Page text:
So there you go, would-be bloggers. Have at it.

(This post was originally posted on the now defunct North Carolina Law Blog on March 14, 2012).

NFL Player Has Had Enough of Daily Fantasy Sports Site Commercials (At Least One of Them)

If you are like us, you are a part of the growing number of people who are getting sick of the incessant commercials for those daily fantasy sports sites, FanDuel and DraftKings. Count Washington Redskins wider receiver Pierre Garcon as one of them. According to a report from ESPN, Garcon has filed a class-action lawsuit against FanDuel (but not DraftKings – more on that below).  The suit, filed in federal court in Maryland, accuses FanDuel of misusing players’ names and likenesses without proper licenses or permission.

To be fair, Garcon is not necessarily upset about the sheer volume of the commercials, but rather the frequency with which his name occurs in them. For example, in one 28-minute infomercial, Garcon’s name is seen 53 times. We assume the 53 times is more than overkill as Garcon would have taken issue with the use of his name even once.

This case is interesting on several fronts. First, this isn’t necessarily a case of a company fraudulently acting as if a famous person is endorsing its product.  While we admittedly have not seen every commercial or the 28-minute infomercial (thankfully), we have not seen an instance where Garcon’s name is being used in a manner that would even imply that he is a FanDuel supporter. Rather, Garcon’s name is used in examples of how the fantasy sports site operates. Users draft players like Garcon based on daily “salaries” contingent on the player’s statistics and value. As a decent player with decent fantasy value, Garcon’s name and statistics are bound to come up in the examples.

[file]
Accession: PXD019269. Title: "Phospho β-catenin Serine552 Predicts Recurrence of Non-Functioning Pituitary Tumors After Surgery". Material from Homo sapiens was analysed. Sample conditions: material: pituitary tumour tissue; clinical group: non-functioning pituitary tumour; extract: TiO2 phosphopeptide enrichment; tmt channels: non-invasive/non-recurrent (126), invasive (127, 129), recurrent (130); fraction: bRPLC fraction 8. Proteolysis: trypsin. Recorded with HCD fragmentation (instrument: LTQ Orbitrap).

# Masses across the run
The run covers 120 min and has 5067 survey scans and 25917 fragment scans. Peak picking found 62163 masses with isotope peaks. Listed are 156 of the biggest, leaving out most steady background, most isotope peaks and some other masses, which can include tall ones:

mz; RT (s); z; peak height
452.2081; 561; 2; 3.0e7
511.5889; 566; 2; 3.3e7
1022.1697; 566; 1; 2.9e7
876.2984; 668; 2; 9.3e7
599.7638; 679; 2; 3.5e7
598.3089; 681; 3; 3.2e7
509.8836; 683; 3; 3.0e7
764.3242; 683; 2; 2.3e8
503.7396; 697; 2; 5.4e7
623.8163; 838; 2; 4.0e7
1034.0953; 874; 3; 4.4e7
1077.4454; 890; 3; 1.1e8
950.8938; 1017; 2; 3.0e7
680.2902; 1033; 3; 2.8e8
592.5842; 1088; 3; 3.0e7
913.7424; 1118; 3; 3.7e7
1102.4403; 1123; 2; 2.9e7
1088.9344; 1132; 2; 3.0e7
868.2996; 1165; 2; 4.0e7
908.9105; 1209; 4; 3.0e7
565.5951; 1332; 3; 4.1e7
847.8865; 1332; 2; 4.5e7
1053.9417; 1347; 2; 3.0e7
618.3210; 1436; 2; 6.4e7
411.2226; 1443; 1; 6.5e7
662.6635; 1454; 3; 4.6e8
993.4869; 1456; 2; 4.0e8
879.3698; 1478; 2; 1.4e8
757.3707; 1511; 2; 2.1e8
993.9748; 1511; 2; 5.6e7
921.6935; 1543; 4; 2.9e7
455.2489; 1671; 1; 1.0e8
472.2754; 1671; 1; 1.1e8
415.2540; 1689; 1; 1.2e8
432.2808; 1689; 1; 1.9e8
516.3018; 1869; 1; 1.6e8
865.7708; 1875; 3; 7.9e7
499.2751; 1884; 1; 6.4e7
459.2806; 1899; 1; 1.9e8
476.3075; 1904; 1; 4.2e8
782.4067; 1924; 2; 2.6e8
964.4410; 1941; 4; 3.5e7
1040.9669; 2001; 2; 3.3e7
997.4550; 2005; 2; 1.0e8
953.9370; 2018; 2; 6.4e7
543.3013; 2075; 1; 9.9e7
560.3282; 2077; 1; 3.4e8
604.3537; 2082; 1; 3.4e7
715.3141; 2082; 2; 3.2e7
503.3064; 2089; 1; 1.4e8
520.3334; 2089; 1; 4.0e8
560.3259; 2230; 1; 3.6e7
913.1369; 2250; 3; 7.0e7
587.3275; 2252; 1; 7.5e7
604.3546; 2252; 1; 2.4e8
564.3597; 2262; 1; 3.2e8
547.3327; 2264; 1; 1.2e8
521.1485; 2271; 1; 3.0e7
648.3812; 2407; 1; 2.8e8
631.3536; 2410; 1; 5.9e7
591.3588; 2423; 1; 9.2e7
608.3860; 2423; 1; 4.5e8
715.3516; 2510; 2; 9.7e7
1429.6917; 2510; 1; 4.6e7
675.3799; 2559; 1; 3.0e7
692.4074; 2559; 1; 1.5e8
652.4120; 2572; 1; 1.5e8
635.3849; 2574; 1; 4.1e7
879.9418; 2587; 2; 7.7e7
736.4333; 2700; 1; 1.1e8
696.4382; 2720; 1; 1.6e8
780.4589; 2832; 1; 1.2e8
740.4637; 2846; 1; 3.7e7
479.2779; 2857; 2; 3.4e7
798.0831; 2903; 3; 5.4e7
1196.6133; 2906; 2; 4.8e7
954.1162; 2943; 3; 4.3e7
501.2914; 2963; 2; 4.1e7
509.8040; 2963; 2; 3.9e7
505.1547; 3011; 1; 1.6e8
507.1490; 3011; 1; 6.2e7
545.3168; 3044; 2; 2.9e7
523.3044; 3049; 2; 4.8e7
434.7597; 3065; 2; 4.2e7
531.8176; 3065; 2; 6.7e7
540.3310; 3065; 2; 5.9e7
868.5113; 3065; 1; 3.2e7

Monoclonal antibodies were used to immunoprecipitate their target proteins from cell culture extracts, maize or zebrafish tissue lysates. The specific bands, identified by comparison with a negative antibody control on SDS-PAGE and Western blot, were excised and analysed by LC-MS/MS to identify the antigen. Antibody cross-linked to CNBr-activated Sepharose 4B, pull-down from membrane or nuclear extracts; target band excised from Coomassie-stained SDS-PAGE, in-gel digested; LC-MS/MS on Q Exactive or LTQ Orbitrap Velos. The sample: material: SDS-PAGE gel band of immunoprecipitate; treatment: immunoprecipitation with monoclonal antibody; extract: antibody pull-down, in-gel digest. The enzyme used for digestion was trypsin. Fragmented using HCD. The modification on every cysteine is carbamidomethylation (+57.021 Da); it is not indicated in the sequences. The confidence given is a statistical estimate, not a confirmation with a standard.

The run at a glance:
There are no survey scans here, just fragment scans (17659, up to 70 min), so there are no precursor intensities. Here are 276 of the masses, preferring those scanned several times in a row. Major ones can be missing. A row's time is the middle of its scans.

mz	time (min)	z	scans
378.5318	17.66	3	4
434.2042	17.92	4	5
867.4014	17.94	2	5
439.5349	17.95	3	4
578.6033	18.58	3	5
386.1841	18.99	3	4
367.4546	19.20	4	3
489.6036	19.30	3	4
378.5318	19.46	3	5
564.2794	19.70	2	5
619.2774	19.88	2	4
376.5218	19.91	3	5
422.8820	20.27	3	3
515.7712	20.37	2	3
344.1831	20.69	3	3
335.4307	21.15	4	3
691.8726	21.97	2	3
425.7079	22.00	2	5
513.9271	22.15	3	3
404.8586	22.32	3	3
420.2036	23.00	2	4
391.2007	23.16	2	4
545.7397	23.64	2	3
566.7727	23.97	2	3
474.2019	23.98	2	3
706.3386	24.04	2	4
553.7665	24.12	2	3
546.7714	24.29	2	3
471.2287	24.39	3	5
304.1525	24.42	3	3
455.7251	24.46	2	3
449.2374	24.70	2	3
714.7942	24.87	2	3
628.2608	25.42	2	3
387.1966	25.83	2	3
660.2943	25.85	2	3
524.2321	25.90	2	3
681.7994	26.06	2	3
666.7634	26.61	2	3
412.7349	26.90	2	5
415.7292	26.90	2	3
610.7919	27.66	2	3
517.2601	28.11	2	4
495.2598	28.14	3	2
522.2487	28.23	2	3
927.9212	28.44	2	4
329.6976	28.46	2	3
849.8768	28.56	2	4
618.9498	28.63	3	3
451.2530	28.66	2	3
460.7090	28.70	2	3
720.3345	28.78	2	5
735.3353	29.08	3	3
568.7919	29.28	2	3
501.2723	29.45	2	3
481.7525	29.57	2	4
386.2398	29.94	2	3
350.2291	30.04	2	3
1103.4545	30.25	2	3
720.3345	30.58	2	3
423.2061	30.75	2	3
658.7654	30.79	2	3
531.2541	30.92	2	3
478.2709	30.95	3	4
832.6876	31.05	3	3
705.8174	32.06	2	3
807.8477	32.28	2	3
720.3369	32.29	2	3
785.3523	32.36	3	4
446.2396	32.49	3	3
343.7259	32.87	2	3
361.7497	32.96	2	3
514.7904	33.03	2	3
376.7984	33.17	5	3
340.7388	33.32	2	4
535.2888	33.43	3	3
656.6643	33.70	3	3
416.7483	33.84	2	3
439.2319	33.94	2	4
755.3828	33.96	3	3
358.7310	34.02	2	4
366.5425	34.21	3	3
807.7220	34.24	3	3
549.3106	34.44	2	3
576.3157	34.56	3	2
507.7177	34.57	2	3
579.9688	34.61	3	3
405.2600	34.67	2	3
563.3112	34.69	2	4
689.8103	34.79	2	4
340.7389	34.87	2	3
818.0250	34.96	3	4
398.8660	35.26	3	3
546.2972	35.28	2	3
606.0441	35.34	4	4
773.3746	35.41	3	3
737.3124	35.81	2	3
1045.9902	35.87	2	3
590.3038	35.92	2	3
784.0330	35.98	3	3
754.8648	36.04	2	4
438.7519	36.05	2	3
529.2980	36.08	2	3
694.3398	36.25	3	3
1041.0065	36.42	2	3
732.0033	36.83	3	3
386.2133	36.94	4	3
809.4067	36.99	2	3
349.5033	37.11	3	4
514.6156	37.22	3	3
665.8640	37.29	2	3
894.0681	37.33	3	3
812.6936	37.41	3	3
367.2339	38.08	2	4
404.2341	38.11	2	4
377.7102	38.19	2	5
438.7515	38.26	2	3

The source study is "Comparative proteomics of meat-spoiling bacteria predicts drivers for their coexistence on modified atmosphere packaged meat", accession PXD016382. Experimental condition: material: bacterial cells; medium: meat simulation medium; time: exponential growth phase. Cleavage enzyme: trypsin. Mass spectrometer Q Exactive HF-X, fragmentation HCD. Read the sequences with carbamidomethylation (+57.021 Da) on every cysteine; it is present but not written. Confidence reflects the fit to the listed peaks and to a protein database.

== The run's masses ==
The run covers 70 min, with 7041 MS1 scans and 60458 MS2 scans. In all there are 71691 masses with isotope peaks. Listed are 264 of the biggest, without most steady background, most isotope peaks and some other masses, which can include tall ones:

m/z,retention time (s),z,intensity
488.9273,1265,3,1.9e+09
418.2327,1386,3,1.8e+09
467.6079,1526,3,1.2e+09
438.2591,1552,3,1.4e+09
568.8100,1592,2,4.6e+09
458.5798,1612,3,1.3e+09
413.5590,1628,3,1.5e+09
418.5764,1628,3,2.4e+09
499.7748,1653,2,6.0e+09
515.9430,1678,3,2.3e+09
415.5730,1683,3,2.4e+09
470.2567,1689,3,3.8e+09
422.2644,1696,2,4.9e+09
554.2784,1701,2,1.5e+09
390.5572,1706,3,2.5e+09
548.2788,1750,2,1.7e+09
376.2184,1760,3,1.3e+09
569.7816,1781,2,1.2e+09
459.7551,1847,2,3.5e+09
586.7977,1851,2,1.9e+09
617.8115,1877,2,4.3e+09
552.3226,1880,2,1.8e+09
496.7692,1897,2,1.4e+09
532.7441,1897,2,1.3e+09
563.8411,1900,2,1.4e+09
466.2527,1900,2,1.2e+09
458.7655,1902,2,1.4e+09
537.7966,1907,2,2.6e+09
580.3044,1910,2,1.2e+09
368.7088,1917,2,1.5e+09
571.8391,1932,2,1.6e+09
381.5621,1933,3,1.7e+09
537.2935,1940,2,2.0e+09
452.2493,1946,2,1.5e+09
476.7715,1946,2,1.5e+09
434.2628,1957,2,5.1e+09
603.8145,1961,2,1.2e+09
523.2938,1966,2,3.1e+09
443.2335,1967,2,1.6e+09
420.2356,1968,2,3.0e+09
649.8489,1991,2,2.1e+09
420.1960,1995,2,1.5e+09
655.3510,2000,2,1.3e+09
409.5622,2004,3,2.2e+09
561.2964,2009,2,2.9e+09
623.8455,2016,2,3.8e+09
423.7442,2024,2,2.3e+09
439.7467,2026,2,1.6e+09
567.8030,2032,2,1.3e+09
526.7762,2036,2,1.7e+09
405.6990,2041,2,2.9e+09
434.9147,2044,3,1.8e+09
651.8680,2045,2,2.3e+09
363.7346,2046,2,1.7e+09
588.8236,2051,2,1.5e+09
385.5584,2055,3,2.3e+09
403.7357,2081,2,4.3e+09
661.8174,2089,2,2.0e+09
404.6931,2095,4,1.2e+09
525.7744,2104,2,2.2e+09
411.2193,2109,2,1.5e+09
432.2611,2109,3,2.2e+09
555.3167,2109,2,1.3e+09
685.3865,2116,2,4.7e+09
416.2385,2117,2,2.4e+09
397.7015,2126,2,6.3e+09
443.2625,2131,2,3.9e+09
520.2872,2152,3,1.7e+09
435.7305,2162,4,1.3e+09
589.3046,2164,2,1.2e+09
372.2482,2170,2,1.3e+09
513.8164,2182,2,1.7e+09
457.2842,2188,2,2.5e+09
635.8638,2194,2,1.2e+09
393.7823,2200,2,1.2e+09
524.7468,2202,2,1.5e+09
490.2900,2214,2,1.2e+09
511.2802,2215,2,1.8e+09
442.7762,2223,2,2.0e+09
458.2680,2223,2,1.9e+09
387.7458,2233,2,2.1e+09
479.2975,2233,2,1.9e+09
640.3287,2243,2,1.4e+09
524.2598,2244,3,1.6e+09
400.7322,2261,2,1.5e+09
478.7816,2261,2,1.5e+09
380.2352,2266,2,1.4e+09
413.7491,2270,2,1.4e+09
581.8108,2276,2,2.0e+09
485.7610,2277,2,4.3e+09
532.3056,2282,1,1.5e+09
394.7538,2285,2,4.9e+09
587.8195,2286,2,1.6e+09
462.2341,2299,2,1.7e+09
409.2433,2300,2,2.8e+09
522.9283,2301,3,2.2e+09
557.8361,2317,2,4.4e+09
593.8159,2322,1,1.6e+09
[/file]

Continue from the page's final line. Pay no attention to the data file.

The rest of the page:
FanDuel apparently takes the position that it has every right to use Garcon’s name in this context. As FanDuel spokeswoman Justine Sacco said in a statement, “We believe this suit is without merit.  There is established law that fantasy operators may use player names and statistics for fantasy contests.”  The law she is referring to is the case of National Basketball Assoc. v. Motorola, Inc., 105 F.3d 841 (2nd 1997), in which the Second Court of Appeals held that federal copyright statutes do not allow for the ownership of data. If this case really is about data, then maybe FanDuel has an ally.

Apart from the merits, the more intriguing thing about this lawsuit is the fact that DraftKings, who advertises in a similar manner to FanDuel, is not a party. The simple answer to its omission is that DraftKings has a marketing relationship with the NFL Players Association and such it is permitted to use the players in its advertising. The more interesting question though is whether DraftKings played any role in urging Garcon and the NFLPA to bring the suit in the first place. What better way to take down a competitor than to sit back and watch a class action lawsuit unfold against it?

Disappointing Settlement Reached By Subway

Avid Readers, as we are sure you recall, we first reported on the class action lawsuit against Subway back in 2013. Basically, the lawsuit alleged that Plaintiffs’ “12 inch” sandwiches from Subway were shorter than 12 inches, and that’s evil.  Two and a half years later, the 11 named Plaintiffs, represented by a collective 10 law firms, have settled with Doctor’s Associates, Inc., the franchisor of Subway Sandwich Shops. The fact that the franchisor’s name is Doctor’s Associates, Inc. is easily the most surprising thing in this lawsuit, by the way.